The most common workup. Et2Ois added and the precipitate is decanted and washed with ether. The collectedorganic phases are filtered through a pad of Celite, silica or Florisil.Alternatively, decanting the precipitate can be avoided and the mixture,resulting from the addition of ether, can be directly filtered through a pad ofsilica, Celite or Florisil. When the reaction is carried out under diluteconditions, the addition of diethyl ether can be avoided. The organic phase isconcentrated giving a residue that may need chromatographic purification. Whenthe reaction is
carried out in the presence of addedCelite or Florisil, a similar work-up is made in which the Celite or Florisilis filtered.
Et2O is added and theresulting mixture is washed with aqueous phases. The aqueous phases used canbe: plain water, aqueous saturated NaHCO3 solution, diluted HCl or brine.The collected organic phases are dried (MgSO4 or Na2SO4)and concentrated, giving a residue that may need chromatographic purification.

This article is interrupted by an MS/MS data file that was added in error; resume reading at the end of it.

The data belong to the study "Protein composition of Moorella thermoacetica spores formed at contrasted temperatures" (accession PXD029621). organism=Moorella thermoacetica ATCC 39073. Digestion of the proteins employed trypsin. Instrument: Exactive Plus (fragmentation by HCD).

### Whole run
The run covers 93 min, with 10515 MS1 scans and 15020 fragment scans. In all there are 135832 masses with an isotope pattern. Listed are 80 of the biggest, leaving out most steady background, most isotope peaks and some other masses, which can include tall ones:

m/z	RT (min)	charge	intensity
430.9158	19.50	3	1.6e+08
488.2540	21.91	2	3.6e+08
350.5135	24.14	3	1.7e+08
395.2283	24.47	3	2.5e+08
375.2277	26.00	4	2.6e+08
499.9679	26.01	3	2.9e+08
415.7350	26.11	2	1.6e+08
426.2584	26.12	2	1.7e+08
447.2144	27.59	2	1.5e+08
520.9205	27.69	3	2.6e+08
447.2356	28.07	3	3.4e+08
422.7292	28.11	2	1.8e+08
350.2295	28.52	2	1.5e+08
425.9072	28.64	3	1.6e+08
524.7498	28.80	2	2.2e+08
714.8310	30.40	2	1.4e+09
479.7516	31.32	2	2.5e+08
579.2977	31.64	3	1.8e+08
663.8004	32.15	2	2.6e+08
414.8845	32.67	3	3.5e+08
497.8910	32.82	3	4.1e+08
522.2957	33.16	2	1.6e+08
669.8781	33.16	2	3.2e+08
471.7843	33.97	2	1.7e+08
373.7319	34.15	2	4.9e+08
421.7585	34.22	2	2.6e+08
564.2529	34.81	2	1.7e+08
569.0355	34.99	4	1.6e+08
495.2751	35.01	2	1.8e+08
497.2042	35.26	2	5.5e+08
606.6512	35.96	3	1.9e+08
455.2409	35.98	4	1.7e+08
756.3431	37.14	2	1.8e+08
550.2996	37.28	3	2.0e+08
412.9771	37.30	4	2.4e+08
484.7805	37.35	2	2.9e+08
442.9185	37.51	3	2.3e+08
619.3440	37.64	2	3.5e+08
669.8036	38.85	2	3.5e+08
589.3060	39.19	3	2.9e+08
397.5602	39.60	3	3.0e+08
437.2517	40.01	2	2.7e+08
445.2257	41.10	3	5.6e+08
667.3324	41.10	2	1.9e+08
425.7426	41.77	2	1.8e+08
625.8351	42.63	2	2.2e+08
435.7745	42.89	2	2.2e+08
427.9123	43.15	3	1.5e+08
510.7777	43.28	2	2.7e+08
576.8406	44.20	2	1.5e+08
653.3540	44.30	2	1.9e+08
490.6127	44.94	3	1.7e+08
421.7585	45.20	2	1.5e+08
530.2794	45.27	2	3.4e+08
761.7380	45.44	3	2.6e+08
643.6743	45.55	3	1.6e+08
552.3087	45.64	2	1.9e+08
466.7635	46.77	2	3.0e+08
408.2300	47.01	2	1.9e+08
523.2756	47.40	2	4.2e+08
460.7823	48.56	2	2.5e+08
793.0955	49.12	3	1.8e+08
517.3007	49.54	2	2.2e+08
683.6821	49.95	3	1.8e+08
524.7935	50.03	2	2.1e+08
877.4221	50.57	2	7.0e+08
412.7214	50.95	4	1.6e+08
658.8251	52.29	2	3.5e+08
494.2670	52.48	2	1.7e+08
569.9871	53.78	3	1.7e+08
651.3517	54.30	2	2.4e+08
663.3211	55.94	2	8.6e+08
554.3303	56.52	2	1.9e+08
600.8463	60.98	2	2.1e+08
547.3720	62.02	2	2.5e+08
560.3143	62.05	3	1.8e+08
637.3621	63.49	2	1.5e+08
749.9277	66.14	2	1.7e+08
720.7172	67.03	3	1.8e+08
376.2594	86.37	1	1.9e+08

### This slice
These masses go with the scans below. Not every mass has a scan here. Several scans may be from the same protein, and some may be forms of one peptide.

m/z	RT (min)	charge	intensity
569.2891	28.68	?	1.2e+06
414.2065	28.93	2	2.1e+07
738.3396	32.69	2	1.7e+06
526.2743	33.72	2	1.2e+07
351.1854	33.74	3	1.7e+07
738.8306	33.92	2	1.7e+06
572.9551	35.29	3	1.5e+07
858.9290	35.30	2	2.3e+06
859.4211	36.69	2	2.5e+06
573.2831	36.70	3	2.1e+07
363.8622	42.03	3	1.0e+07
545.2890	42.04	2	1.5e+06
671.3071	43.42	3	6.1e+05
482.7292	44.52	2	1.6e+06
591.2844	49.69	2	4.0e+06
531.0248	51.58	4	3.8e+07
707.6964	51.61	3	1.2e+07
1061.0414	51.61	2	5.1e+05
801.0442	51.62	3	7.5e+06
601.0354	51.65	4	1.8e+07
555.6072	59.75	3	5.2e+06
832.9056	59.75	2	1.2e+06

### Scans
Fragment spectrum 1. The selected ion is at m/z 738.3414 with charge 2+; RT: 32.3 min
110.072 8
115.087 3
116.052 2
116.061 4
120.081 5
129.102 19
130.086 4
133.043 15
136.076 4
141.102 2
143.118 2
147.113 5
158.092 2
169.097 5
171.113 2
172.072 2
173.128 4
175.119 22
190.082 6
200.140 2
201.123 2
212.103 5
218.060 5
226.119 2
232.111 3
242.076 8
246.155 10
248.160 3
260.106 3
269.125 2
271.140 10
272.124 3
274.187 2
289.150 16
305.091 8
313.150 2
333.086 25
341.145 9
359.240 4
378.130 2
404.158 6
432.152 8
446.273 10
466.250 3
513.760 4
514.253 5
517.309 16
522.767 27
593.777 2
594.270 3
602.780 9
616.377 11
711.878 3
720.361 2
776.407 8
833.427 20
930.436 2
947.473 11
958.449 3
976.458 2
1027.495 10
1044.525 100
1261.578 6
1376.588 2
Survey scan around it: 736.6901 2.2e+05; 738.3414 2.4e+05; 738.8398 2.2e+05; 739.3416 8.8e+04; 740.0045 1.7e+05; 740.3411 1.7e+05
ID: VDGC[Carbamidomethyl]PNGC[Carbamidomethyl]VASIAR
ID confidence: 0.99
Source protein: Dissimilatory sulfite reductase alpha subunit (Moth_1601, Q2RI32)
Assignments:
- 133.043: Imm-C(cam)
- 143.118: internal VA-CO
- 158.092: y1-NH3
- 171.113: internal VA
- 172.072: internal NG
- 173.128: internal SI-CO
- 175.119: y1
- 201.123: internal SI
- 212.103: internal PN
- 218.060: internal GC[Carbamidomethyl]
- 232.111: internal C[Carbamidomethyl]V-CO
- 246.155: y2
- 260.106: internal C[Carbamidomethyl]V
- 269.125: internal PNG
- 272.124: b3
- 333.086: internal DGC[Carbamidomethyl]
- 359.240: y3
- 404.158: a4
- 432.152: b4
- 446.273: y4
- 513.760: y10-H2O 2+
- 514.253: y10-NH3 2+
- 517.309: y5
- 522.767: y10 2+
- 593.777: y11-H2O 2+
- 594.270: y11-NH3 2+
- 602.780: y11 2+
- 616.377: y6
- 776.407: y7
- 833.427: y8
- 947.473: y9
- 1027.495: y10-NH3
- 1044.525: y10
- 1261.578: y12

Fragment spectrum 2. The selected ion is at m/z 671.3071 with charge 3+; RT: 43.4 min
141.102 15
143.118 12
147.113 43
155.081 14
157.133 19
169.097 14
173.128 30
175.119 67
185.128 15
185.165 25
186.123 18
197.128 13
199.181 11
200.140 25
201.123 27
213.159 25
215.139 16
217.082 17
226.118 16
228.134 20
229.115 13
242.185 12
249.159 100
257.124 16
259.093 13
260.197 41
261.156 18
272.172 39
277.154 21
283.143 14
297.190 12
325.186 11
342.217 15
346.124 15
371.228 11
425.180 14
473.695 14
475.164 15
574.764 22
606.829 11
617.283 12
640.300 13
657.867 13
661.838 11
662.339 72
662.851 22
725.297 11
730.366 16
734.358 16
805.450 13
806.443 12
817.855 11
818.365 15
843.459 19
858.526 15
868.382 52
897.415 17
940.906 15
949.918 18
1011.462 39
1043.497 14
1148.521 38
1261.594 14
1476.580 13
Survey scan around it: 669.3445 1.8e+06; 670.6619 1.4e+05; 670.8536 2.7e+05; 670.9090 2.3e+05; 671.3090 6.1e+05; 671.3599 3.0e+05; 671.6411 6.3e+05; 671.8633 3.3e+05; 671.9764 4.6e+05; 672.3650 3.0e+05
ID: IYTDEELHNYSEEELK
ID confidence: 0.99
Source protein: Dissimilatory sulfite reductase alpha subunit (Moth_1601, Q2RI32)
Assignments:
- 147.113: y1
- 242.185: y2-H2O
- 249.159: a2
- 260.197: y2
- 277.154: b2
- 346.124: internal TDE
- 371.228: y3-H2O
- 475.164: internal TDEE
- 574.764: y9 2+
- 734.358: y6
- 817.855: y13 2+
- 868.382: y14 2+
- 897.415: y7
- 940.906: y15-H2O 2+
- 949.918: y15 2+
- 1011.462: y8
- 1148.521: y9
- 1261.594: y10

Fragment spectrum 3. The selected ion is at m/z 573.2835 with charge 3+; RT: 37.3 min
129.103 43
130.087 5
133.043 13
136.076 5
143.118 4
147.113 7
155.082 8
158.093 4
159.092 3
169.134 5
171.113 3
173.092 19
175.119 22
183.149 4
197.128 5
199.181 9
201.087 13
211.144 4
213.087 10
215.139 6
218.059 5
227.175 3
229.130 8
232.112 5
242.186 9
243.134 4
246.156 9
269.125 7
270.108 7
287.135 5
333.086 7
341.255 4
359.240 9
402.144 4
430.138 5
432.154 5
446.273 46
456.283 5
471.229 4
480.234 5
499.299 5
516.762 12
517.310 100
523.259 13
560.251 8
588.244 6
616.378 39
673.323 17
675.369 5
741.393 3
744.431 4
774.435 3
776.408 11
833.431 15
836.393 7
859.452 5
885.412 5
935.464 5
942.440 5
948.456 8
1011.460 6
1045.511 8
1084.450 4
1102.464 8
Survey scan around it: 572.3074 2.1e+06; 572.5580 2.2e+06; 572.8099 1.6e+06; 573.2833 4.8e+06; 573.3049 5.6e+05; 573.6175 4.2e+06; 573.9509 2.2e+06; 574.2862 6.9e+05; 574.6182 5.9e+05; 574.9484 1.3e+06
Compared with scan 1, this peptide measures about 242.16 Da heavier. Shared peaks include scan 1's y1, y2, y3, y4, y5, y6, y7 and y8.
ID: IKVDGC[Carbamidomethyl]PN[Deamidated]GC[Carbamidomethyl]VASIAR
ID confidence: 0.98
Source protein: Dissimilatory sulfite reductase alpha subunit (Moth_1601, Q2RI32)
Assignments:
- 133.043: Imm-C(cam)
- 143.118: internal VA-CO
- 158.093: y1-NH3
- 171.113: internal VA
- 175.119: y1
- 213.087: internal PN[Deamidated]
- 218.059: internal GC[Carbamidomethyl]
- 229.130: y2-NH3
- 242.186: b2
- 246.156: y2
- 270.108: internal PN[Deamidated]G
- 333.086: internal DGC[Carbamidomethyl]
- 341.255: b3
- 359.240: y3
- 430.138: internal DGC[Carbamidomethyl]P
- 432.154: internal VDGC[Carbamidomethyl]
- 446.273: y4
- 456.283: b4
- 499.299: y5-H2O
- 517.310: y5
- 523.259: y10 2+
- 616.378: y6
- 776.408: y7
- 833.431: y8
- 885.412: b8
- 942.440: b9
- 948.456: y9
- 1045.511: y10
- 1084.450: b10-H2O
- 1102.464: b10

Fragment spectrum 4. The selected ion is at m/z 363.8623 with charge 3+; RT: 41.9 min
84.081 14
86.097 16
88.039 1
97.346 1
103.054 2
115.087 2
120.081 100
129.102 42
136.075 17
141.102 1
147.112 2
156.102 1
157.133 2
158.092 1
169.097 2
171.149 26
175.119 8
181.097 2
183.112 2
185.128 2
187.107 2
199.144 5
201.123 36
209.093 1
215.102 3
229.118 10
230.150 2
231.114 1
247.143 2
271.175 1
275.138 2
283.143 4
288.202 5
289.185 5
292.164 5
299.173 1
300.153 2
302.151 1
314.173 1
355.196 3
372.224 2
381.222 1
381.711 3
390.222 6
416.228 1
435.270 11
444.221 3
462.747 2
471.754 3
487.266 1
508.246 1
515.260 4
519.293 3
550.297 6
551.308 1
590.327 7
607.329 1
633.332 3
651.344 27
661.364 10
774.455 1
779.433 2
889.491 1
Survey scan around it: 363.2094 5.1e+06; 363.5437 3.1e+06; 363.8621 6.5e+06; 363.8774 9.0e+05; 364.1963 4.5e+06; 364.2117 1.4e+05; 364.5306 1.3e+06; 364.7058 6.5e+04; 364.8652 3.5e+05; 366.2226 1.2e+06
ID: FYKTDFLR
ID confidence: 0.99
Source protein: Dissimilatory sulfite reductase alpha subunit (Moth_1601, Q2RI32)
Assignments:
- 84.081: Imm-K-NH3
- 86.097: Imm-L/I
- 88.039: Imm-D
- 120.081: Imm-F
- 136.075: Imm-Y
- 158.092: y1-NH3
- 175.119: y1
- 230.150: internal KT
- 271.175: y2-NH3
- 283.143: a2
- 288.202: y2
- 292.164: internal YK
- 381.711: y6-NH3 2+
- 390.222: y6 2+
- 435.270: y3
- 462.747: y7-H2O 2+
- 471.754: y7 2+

Approximately, 1.1–7 equiv., typically1.5 equiv. of solid PCC are added over a ca. 0.01–0.25 M solution of thestarting alcohol in dry DCM. The resulting mixture is stirred at roomtemperature. Very often, ca. 0.2–1.2 g of activated MS per mmol of alcohol areadded in order to accelerate the reaction. In order to moderate the acidity ofPCC, it is very common to add ca. 0.3–1 equivalents of NaOAc. A solid support,such as silica gel, Celite, Florisil or magnesium sulfate, is added, very oftenin a proportion of ca. 0.3–2 g of solid support per mmol of alcohol, in orderto facilitate the work-up. Occasionally alumina, working both as a solidsupport-used to facilitate the work-up and as an accelerant, mixed with PCC isadded, in a